The Frenchness of Scottish Art

I am old enough to remember Nicolas Pevsner’s Reith Lectures entitled The Englishness of English Art. They featured Hogarth’s Anglo-genre paintings and prints, Stubbs’ very English classicism, the work of Blake and Samuel Palmer. I do not remember that there was much about more modern artists but Stanley Spencer, Paul Nash, Graham Sutherland, Edward Burra and William Roberts are just a few of the artists that could be grouped under Pevsner’s title.

It is impossible to imagine any presentation on 20th century Scottish art having a similar heading. It wouldn’t make sense. It would have to be The Frenchness of Scottish Art. Certainly in the early 20th century, the group of artists known as the Scottish Colourists were following the example of French painters, the Impressionists and Post-Impressionists who they took to be the progressive forces of the day, the obligatory track. Although they were not unhappy about it, they were in the position of the young man in the limerick by one of the Knox brothers:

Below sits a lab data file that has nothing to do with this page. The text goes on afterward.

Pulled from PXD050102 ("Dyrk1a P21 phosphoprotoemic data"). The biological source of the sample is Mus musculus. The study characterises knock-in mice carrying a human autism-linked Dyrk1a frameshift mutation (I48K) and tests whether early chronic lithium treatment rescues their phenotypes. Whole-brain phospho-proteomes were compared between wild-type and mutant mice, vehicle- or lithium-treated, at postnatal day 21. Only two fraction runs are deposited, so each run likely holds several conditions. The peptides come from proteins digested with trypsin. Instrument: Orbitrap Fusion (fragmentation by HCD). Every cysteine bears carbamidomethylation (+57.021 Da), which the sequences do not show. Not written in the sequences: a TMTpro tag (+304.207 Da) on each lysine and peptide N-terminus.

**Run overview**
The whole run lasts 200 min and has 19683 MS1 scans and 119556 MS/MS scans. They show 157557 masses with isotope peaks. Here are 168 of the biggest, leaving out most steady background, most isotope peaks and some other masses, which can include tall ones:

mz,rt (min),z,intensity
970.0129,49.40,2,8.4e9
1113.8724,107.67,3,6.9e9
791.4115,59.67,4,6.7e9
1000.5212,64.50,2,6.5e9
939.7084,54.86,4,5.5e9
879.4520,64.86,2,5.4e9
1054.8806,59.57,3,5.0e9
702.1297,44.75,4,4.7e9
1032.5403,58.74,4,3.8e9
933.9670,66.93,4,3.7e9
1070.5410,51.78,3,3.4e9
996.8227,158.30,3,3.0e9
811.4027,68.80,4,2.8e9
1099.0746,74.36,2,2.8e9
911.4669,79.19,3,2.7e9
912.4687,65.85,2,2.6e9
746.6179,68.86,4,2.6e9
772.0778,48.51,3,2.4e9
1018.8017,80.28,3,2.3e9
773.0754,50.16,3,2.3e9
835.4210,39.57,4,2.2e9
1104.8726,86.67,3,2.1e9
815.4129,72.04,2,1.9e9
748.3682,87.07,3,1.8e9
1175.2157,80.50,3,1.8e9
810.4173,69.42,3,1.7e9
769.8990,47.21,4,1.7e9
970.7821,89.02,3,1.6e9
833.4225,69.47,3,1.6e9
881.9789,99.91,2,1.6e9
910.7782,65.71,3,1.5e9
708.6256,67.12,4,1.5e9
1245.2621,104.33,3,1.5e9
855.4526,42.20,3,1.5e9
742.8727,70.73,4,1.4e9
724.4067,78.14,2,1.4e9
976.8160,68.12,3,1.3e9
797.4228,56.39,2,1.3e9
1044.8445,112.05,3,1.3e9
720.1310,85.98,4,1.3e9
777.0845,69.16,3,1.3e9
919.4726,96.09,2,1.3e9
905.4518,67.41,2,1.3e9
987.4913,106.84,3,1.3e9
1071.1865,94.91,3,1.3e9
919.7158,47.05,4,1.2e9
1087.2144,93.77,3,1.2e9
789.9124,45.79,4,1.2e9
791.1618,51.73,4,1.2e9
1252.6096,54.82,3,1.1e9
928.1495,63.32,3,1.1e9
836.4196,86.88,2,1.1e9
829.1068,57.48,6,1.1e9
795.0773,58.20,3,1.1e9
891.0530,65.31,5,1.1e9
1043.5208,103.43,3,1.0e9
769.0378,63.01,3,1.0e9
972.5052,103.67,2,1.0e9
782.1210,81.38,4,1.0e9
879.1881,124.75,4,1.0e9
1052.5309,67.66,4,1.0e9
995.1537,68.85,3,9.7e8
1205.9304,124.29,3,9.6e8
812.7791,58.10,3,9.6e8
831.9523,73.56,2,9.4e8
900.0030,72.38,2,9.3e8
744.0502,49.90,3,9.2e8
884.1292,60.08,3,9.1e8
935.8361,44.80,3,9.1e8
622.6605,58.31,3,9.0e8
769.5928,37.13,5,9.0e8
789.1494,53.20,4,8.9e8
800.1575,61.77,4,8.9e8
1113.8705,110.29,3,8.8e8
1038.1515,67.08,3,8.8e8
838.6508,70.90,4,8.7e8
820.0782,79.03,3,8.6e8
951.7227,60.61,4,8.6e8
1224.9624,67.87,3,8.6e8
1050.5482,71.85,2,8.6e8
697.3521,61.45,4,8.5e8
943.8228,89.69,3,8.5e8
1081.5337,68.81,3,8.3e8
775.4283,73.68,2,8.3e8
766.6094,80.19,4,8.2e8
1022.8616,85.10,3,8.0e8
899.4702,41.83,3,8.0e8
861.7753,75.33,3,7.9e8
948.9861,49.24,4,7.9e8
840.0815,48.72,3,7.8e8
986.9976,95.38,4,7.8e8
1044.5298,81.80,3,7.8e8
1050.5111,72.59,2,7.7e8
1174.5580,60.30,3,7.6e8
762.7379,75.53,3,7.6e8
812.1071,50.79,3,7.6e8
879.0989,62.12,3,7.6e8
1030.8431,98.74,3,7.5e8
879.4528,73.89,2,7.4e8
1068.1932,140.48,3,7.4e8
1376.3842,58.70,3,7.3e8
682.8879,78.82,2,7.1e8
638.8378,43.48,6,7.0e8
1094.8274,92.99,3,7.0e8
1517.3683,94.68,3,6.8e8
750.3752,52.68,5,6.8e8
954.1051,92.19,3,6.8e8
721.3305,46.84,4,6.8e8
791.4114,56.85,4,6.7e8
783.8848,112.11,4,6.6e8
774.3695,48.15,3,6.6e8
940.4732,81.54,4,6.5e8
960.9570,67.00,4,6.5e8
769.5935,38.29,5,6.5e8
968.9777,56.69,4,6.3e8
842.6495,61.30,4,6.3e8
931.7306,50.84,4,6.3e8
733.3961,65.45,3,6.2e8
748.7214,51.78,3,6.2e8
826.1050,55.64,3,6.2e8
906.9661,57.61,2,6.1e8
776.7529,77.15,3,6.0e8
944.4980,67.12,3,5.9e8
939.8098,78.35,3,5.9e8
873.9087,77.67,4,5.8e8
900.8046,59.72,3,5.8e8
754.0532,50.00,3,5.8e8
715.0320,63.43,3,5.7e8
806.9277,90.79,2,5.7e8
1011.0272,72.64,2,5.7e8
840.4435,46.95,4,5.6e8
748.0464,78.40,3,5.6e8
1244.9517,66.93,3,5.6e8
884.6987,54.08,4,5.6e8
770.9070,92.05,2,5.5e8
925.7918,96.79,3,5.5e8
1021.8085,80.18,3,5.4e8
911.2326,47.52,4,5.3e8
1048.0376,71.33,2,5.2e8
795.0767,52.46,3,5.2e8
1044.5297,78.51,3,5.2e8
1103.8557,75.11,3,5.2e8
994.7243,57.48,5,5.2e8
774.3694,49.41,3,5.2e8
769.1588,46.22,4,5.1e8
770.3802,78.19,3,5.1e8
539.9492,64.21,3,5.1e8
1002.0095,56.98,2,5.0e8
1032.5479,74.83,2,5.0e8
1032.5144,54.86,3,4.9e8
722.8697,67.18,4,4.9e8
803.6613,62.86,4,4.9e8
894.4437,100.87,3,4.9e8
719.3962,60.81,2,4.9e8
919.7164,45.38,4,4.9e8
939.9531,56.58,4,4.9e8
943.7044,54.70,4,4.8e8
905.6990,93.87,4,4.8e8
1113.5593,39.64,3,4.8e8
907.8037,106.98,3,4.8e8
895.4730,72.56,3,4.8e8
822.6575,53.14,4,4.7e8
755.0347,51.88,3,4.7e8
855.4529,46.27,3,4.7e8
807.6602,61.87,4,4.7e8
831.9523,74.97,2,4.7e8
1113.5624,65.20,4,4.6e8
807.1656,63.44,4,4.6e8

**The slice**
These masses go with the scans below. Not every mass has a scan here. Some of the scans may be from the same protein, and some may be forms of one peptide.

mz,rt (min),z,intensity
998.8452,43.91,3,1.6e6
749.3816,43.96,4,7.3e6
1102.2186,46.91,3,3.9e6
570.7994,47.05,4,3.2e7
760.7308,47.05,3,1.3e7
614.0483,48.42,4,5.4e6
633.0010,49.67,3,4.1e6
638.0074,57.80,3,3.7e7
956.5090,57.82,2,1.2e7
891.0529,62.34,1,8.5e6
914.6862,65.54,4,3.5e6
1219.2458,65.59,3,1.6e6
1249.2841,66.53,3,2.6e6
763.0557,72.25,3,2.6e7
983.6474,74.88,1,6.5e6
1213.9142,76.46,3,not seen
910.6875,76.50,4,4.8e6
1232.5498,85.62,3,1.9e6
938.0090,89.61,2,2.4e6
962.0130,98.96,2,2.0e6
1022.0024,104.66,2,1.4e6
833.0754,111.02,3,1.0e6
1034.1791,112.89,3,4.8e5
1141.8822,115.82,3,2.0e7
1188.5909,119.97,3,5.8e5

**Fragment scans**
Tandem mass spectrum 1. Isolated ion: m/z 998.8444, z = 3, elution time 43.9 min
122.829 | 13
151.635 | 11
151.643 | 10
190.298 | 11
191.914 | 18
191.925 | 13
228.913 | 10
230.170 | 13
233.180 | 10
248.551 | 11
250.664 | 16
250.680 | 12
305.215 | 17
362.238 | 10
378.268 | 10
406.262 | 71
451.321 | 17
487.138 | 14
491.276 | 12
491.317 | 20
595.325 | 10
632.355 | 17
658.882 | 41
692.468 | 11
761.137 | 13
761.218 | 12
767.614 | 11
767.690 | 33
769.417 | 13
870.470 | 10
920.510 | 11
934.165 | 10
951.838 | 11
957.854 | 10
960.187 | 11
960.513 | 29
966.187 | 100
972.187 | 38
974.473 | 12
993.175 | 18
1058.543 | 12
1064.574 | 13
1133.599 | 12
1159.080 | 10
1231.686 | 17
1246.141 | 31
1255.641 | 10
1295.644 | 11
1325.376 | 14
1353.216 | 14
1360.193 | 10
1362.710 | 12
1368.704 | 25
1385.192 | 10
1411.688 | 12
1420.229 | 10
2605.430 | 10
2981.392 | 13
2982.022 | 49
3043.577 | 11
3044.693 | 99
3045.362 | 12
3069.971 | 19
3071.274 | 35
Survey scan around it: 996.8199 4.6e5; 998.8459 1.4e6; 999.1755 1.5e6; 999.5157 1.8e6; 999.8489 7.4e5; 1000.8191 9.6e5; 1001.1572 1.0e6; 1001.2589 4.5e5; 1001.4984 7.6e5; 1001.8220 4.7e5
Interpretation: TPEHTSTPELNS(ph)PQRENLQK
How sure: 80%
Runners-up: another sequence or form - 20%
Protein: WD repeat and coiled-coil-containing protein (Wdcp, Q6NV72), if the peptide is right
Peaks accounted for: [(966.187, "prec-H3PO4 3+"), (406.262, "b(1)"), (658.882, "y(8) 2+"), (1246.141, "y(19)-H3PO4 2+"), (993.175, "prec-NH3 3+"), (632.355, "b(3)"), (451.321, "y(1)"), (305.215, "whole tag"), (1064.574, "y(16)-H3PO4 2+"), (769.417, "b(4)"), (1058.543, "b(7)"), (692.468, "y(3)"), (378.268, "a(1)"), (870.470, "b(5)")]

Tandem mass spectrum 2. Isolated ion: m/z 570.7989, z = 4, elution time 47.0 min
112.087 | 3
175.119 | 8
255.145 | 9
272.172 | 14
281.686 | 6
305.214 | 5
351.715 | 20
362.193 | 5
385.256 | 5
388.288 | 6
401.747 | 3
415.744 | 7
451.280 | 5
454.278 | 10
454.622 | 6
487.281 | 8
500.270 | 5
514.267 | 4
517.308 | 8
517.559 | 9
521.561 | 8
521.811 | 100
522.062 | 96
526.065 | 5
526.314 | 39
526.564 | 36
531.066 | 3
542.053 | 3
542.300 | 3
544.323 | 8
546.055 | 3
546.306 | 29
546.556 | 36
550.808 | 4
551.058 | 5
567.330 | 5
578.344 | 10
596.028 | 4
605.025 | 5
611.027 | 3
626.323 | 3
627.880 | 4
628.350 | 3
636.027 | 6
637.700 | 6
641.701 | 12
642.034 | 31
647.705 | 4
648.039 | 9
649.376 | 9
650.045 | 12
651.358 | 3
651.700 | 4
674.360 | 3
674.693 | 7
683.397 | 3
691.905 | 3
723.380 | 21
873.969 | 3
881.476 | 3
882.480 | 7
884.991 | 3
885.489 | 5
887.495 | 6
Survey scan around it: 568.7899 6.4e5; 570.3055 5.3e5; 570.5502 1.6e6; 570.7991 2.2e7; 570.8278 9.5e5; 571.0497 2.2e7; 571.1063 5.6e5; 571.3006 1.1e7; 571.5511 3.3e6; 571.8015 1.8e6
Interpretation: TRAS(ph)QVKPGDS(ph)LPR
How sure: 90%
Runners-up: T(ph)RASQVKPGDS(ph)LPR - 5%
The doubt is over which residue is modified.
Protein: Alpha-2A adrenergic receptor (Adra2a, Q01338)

… who said ‘Damn!
I have suddenly found that I am
A creature that moves
On predestinate grooves
Not a bus, as one hoped but a tram.’

Meanwhile the 20th century English painters mentioned above, and even others who did show the influence of the French school, always seemed to drive like the free moving bus in more individual directions wherever their fancy took them.

Viewing the current exhibition of Francis Cadell at the Gallery of Modern Art Edinburgh, I found I could get little pleasure from it because I was always conscious of how much better the French originals did this sort of thing. Cadell invited comparison and came off badly.

I know enough of the work of the other members of the group to be pretty sure that I will have the same reaction to each of the painters that will be given an exhibition in an ongoing series. There are Scottish artists before and after the Colourists who are much more individual, but they are not so popular. The crowds viewing the Cadell exhibition were obviously in raptures. I felt a bit sorry for them. Have they never looked keenly at Manet’s paintings?